and at the BIA. Our methods for obtaining and analyzing these data are 
described below. Prior to developing and analyzing the EOIR data, we 
assessed the reliability of each data source and used only the data 
that we found to be sufficiently reliable for the purposes of our 
report. The actions we took to reach this conclusion are described in 
detail below. 

To address our fourth objective, we also surveyed from May through July 
2007 the 207 immigration judges who had been in their positions since 
at least September 30, 2006, and elicited responses from them regarding 
the challenges they faced in adjudicating the 1-year rule. In addition, 
we obtained from DHS data on the number of applicants referred to 
immigration court from the Asylum Division in fiscal years 1999 through 
2007, and the percentage of referrals for which the 1-year rule was the 
stated reason for referral. 

To address all four of our objectives, we also analyzed research on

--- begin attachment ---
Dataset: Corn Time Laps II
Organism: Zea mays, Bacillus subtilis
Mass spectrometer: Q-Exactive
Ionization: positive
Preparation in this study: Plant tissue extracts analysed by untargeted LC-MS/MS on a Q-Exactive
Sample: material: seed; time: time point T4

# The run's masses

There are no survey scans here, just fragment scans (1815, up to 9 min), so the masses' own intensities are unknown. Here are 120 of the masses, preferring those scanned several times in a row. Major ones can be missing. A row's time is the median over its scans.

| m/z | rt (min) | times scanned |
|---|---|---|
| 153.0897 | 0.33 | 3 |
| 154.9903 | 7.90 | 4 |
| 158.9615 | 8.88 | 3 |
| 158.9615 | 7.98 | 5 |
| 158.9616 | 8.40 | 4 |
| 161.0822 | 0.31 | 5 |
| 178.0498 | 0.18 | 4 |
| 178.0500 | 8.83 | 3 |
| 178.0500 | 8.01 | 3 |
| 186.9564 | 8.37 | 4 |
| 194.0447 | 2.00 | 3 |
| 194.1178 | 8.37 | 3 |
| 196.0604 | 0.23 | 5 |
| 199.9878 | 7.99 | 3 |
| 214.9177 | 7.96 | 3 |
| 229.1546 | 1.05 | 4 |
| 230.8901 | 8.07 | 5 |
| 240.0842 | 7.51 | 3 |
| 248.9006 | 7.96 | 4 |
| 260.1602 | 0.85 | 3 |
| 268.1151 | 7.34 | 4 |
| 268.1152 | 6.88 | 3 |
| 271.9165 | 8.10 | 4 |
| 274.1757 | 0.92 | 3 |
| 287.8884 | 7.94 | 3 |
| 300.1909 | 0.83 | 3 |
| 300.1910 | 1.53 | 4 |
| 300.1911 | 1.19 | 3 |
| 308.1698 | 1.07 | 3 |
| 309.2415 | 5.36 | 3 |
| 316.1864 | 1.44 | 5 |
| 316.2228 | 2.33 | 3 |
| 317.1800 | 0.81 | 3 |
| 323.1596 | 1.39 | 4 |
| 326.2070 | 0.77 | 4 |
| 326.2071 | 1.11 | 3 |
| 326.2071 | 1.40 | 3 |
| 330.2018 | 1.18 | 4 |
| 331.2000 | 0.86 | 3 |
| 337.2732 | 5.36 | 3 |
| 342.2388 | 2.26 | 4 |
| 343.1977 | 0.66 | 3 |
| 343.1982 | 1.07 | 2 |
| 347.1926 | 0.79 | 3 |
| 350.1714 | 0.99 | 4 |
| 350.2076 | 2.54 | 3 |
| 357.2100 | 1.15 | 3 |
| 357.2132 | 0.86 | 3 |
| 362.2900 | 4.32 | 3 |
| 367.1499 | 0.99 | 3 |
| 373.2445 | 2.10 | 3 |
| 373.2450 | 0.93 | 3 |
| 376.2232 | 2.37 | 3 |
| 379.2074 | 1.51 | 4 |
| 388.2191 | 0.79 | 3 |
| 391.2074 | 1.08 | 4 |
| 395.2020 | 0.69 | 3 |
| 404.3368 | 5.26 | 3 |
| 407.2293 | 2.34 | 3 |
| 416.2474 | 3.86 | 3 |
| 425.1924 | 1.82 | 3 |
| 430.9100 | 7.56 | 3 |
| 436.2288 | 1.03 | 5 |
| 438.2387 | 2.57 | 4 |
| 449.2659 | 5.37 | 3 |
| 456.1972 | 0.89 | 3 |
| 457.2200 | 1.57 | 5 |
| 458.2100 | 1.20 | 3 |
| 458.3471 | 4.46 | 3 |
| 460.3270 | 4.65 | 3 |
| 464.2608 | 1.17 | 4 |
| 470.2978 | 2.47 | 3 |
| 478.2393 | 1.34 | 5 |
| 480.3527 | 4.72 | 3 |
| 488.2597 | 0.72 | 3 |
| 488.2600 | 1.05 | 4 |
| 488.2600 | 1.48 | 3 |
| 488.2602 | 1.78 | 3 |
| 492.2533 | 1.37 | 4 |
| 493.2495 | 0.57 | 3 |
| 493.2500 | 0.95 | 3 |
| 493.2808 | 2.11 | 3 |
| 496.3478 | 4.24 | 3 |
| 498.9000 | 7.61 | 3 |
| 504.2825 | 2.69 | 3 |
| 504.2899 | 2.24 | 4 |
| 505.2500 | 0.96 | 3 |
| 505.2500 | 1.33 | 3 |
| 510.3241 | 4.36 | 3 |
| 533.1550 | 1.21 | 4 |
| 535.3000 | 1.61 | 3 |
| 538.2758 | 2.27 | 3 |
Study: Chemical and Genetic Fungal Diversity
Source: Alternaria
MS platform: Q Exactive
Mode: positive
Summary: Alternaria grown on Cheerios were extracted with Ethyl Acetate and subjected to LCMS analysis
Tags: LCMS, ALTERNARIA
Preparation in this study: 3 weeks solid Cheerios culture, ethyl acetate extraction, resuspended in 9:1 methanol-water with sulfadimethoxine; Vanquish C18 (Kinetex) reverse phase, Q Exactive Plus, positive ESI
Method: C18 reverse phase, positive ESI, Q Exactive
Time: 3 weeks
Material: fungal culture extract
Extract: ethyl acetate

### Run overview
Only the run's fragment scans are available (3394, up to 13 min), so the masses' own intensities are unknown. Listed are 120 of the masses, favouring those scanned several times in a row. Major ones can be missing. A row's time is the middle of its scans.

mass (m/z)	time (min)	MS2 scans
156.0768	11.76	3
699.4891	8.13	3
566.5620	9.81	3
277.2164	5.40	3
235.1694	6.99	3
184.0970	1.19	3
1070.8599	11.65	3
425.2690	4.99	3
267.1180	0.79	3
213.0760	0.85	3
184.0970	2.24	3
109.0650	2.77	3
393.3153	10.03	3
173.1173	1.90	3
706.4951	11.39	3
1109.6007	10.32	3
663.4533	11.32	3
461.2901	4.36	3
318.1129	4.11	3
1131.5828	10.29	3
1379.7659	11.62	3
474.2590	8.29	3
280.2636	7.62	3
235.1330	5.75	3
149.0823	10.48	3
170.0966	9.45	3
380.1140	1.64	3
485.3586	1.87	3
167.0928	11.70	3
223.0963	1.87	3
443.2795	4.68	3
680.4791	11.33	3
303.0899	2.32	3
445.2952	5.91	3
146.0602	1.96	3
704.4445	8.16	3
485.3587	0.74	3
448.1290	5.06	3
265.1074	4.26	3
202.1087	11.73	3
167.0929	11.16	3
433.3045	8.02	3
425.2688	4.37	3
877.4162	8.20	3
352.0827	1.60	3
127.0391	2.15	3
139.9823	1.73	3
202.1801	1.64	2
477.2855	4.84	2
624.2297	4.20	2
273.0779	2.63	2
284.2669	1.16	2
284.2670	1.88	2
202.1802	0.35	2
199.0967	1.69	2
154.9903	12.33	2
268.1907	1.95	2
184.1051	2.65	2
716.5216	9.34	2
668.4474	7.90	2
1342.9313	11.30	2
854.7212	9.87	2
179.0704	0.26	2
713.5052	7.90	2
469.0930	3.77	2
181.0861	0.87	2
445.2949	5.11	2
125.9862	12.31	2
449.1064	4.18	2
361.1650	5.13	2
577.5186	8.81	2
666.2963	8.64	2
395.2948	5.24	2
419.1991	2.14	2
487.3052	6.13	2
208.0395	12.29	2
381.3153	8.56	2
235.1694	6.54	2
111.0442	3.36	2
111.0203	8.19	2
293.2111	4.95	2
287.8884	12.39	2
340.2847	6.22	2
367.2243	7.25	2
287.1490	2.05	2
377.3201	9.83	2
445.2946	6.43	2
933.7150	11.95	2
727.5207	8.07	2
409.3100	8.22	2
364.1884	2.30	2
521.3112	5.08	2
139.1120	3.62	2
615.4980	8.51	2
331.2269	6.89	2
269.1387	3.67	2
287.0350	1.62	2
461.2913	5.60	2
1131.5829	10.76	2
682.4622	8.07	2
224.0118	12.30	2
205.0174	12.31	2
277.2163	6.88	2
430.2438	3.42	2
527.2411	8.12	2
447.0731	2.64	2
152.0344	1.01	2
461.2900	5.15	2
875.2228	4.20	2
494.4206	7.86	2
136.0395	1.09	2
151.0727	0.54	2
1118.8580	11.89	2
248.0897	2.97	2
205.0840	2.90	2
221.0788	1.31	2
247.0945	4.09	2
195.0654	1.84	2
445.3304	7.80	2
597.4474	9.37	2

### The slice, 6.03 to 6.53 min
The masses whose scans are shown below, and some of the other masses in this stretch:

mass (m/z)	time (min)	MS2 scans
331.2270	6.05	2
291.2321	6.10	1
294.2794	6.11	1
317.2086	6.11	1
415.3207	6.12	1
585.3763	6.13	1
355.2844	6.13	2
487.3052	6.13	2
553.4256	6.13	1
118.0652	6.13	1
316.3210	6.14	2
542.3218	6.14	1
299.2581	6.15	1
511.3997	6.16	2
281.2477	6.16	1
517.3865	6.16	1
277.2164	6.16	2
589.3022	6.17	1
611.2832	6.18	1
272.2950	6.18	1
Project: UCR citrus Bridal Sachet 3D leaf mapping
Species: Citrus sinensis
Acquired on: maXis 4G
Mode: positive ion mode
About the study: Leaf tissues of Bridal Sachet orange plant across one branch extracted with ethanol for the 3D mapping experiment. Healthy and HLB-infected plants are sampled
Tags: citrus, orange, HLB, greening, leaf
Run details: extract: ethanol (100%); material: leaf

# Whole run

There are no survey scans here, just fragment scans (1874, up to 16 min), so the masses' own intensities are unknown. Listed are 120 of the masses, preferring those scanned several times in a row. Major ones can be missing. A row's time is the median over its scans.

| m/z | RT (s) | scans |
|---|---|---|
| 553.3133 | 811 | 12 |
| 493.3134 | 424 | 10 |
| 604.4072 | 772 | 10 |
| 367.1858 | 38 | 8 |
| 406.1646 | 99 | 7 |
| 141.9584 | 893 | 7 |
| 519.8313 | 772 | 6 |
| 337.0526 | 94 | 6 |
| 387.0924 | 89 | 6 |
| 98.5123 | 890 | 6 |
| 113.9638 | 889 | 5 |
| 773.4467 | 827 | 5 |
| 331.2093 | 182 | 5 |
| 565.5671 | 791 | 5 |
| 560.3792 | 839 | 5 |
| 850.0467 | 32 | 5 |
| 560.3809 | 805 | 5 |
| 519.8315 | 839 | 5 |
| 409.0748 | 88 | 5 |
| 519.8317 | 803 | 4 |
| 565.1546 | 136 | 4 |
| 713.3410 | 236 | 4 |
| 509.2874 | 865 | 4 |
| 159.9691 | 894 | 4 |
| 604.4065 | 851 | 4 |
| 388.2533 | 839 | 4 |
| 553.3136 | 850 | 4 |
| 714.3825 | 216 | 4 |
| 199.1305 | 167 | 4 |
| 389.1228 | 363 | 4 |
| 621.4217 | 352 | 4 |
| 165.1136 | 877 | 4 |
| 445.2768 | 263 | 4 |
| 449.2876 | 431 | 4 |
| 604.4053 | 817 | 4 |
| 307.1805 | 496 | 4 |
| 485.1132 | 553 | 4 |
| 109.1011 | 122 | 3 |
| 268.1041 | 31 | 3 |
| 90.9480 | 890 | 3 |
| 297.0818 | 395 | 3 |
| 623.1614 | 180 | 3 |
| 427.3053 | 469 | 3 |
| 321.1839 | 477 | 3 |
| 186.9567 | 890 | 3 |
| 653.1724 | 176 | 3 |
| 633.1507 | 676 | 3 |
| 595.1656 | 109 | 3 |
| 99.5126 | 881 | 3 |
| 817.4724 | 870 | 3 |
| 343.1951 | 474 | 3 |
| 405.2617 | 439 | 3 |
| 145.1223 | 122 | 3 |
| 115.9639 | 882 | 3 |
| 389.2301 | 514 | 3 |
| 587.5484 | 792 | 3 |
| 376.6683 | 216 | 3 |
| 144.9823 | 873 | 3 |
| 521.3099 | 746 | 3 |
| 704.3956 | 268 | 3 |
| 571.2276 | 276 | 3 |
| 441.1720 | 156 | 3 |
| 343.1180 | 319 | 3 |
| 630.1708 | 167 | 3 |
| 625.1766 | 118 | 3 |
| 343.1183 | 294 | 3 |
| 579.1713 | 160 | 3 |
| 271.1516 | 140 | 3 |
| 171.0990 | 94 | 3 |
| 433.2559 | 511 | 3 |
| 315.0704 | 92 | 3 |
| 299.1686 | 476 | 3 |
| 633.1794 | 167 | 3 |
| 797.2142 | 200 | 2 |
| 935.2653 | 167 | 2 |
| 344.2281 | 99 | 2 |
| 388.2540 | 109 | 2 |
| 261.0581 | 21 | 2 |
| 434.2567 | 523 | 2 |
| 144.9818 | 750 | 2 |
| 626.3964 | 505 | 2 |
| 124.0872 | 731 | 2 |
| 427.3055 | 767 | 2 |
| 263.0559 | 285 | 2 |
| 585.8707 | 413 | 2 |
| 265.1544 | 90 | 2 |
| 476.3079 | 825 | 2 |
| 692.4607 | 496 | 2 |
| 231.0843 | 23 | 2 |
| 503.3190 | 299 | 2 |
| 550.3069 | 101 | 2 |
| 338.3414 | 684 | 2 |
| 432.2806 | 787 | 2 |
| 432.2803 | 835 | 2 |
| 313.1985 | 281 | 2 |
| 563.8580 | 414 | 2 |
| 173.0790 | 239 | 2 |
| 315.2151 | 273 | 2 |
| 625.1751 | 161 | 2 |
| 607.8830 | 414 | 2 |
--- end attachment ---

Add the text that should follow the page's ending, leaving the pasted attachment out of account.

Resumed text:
factors affecting asylum outcomes; reviewed DOJ documents covering 
asylum policies and procedures; interviewed agency officials at 
headquarters and in the field; and visited three of the four largest 
immigration courts in the country, ranked in terms of asylum decisions 
in fiscal year 2006--New York City, Los Angeles, and San Francisco--and 
two smaller immigration courts handling large percentages of cases of 
aliens in detention--Varick Street in New York City, and San Pedro, 
Calif.--where we spoke with immigration judges, court administrators, 
attorneys representing asylum applicants and for DHS, and 
representatives of immigrant advocacy groups. We also observed removal 
hearings. Because we selected nonprobablity samples of immigration 
courts and stakeholders associated with these immigration courts, the 
information we obtained at these locations may not be generalized 
either within the immigration courts or to all immigration courts 
nationwide. However, the information we obtained at these locations 
provided us with a perspective on circumstances associated with asylum 
proceedings. 

Factors Affecting Variability in Asylum Outcomes in Immigration Court: 

Analysis of Data on Immigration Judge Decisions: 

We used logistic regression multivariate statistical models to examine 
all decisions rendered by immigration judges from October 1, 1994, 
through April 30, 2007, that involved asylum seekers from the 20 
countries that produced the most asylum cases and the 19 immigration 
courts that handled the largest numbers of asylum cases. Each of the 20 
countries and 19 immigration courts contributed a minimum of 800